So, we like the new guitars (one six-string, one twelve) and we like the seagull on the headstock. And, of course, where there is new gear there are new songs. So, stayed tuned…Short Punks could be doing Simon and Garfunkel in the near future….
I have been riding my bike through the streets of Chicago since the early 1990s. So, I guess it was bound to happen. Eventually, some day, somewhere, I was going to get hit by a car. Friday, the car that I knew had my name on its grill, finally found me less than 2 blocks from my house.
Of course, I was in a hurry. I was supposed to be someplace ten minutes ago and I had been dawdling at home: playing with the rabbit, talking to the cats, wiping a counter. When it was time to go, I didn’t even notice that it was time to go, and when it was well past the time to go, I grabbed my bike helmet (thank the universe I wear one) and hopped on my bike, very aware now that I was late.
So, the preoccupation with not being where I was supposed to be no doubt kept me from making smart choices when I hit the intersection. I usually go straight through to the other side of the street and then enter the crosswalk and take a left — you know, like I wasn’t a bicyclist but a pedestrian (it’s cheating, I know, and now I won’t do it anymore, I promise). But, that day, the street was empty of cars on my side and I thought, “heck, let’s be a car and just take a left in the middle of the intersection.” So, I stuck my left arm out to signal and gestured to the car facing me that I was turning left. She was turning left too and waved me forward.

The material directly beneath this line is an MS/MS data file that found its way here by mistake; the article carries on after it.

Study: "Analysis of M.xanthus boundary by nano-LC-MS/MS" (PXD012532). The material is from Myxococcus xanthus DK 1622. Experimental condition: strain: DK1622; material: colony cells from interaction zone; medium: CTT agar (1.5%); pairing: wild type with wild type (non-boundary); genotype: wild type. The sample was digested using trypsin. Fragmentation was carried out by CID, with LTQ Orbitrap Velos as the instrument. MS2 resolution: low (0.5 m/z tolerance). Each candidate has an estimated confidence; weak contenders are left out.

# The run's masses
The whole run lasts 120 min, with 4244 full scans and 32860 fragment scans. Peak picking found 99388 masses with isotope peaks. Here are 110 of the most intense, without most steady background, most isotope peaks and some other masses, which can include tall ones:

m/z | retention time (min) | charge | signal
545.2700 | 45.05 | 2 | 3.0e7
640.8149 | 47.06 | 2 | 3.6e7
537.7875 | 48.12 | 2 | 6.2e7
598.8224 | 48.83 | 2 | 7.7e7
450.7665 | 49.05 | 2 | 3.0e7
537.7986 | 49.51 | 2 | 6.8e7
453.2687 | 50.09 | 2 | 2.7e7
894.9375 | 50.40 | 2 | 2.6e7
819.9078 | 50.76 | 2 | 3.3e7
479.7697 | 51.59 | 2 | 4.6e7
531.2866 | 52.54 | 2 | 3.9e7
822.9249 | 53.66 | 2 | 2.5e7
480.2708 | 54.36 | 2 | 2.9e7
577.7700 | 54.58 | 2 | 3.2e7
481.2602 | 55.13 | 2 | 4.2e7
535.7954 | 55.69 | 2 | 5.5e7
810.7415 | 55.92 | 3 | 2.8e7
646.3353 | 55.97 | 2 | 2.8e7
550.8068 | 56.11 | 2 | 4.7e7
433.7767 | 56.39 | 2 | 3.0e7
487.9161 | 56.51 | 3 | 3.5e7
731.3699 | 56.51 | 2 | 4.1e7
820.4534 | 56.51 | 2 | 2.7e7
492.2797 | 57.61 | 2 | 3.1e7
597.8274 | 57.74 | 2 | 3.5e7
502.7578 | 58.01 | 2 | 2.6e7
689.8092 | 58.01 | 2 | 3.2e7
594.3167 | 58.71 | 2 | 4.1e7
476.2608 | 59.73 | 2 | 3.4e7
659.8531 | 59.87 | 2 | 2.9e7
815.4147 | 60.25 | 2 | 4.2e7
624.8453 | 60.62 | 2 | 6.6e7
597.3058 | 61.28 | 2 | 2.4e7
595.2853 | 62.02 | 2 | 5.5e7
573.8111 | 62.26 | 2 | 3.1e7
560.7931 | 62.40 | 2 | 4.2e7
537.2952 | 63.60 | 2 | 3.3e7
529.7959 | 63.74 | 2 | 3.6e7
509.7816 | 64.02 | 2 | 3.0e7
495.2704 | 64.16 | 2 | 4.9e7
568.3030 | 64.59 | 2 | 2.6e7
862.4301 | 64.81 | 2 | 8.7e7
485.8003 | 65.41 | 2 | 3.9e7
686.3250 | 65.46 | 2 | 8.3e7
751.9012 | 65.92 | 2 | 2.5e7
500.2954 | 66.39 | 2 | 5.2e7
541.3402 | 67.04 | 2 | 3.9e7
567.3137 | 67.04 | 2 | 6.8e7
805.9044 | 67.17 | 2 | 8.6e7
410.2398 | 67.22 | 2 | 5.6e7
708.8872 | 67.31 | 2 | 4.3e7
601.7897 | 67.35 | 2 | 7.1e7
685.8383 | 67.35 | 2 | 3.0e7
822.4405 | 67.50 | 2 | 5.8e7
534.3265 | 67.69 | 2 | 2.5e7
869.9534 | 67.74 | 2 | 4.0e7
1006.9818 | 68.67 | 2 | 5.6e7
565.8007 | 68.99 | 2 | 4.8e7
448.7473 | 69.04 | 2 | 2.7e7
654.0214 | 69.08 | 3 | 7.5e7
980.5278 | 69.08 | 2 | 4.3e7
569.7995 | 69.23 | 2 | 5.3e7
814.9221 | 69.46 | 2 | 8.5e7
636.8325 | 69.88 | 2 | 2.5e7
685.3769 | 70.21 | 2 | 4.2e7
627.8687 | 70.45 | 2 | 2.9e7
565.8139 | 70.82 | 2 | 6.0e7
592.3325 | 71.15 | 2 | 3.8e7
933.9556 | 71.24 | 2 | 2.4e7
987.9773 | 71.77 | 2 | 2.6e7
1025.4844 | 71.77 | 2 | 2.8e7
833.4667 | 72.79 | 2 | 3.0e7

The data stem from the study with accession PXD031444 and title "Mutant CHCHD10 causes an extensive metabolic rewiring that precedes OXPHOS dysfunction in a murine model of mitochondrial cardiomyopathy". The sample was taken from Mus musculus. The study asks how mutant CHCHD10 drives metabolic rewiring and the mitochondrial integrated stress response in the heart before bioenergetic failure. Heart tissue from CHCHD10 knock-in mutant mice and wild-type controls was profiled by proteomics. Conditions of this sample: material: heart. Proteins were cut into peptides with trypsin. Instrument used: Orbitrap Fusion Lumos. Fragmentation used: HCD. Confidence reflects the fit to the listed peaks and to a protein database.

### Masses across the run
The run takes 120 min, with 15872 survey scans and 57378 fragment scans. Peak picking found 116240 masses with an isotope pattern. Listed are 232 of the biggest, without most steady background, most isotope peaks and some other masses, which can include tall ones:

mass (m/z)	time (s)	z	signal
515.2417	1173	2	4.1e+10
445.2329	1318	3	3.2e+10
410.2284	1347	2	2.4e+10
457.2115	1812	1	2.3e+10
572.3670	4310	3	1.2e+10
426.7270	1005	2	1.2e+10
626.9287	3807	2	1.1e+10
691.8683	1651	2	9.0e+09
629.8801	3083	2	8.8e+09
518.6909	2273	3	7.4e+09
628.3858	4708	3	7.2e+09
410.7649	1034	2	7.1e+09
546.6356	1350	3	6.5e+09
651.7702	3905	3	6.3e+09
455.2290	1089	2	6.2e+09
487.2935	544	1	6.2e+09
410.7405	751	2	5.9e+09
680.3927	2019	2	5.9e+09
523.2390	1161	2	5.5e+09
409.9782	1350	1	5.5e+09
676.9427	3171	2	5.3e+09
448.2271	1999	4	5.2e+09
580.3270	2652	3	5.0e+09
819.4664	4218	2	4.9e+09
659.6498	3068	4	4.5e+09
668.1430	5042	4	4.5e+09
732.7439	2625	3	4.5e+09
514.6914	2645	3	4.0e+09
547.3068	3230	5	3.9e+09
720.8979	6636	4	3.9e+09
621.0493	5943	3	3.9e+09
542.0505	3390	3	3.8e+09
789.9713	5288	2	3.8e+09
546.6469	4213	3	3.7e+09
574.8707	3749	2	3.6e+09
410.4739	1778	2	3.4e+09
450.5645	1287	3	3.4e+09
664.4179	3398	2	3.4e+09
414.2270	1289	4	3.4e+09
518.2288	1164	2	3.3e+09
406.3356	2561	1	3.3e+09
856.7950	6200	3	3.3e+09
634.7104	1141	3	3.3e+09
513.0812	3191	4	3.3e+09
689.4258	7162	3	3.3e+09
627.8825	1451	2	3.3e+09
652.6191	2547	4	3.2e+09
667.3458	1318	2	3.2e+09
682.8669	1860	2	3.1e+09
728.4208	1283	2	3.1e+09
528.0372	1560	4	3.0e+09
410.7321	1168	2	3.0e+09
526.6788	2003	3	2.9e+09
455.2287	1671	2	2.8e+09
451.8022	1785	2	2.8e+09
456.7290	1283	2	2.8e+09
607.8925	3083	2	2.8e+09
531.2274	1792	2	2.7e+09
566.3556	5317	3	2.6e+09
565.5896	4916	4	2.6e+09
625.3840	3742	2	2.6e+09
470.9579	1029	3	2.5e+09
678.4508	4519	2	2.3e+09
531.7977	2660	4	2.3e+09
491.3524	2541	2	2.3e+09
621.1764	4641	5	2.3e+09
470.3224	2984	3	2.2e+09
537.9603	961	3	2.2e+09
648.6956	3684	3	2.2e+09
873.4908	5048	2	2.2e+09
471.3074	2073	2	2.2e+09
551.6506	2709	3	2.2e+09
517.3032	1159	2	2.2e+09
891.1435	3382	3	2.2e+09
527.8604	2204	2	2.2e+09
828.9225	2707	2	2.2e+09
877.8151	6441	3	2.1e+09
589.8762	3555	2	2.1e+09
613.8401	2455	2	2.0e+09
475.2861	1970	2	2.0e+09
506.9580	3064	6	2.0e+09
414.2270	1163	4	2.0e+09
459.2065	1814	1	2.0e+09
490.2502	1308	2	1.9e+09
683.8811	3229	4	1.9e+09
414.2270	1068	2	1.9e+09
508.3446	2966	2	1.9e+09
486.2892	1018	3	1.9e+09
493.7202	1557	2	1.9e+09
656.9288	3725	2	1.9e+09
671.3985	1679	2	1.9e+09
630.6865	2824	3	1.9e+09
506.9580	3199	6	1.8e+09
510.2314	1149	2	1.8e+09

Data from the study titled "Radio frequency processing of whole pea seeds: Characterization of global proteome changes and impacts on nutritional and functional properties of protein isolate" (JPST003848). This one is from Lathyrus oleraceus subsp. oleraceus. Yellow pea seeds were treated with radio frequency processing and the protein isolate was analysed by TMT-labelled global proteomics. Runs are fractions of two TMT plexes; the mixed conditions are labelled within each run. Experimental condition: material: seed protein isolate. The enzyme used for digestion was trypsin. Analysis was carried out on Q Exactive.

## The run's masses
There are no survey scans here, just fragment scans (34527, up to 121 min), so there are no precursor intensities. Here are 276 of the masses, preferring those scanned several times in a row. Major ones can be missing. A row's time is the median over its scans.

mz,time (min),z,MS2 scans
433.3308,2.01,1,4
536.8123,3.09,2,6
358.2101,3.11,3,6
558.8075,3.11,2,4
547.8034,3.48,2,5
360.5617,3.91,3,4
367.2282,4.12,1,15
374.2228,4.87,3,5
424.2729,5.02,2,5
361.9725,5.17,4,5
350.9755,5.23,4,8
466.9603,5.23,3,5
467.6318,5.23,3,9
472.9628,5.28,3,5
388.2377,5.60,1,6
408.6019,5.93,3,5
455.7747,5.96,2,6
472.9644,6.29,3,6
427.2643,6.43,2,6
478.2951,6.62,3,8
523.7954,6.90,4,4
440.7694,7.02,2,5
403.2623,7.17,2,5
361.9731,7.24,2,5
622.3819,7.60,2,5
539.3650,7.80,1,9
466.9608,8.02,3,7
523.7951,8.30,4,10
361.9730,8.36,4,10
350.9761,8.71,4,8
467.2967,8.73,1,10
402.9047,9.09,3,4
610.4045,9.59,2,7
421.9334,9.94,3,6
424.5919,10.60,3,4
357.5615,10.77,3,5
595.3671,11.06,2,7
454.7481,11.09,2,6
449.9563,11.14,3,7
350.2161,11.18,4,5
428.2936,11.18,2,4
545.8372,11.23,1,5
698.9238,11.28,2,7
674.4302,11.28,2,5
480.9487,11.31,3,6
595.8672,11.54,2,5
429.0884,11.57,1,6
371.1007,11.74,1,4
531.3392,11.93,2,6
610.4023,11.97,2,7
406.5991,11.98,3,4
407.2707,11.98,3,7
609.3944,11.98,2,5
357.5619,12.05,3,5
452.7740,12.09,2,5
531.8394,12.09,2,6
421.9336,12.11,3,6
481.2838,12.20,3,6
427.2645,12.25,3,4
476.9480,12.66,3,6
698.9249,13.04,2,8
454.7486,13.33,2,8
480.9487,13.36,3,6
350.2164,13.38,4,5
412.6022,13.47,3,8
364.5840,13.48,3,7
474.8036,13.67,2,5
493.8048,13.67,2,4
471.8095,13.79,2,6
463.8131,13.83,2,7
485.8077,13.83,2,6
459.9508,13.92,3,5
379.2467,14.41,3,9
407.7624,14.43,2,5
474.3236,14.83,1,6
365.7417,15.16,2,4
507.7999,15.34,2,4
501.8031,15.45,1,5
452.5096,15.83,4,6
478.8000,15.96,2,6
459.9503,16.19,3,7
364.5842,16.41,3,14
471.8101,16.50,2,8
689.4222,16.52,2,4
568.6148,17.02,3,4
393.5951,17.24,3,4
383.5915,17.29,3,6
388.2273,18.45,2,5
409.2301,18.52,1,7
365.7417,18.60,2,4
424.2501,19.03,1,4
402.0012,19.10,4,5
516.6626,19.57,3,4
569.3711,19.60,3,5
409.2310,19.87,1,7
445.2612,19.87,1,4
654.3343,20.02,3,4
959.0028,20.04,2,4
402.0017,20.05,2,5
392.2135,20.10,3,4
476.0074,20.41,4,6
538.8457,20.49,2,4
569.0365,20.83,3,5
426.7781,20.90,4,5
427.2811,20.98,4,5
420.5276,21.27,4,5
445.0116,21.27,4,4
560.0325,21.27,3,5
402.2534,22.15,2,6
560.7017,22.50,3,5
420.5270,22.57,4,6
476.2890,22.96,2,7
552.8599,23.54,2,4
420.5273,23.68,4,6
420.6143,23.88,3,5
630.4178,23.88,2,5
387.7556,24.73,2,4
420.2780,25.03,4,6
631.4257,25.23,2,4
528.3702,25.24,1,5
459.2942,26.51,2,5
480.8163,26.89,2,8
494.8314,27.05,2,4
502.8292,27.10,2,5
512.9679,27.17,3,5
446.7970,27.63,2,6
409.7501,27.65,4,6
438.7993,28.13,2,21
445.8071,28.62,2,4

Now, here’s where the problem comes on. Because I had initially planned to go straight through the intersection and not turn left, I was on the far right edge of the lane. I was not on the left side of the lane, but the right. If you’re driving a car that’s three feet wide (okay, I don’t know how wide a car really is, but let’s just say ‘wide enough’), it’s not a big deal because every one can still see you. On a bike, however, you’re pretty invisible even when you’re visible, so as I took that left I was actually crossing across the width of her car and making a left at the same time. Is it any surprise then, the on-coming car which was coming around the other car that was turning left, didn’t see me? For him, it must have seemed like I came out of nowhere.
For me, it went like this: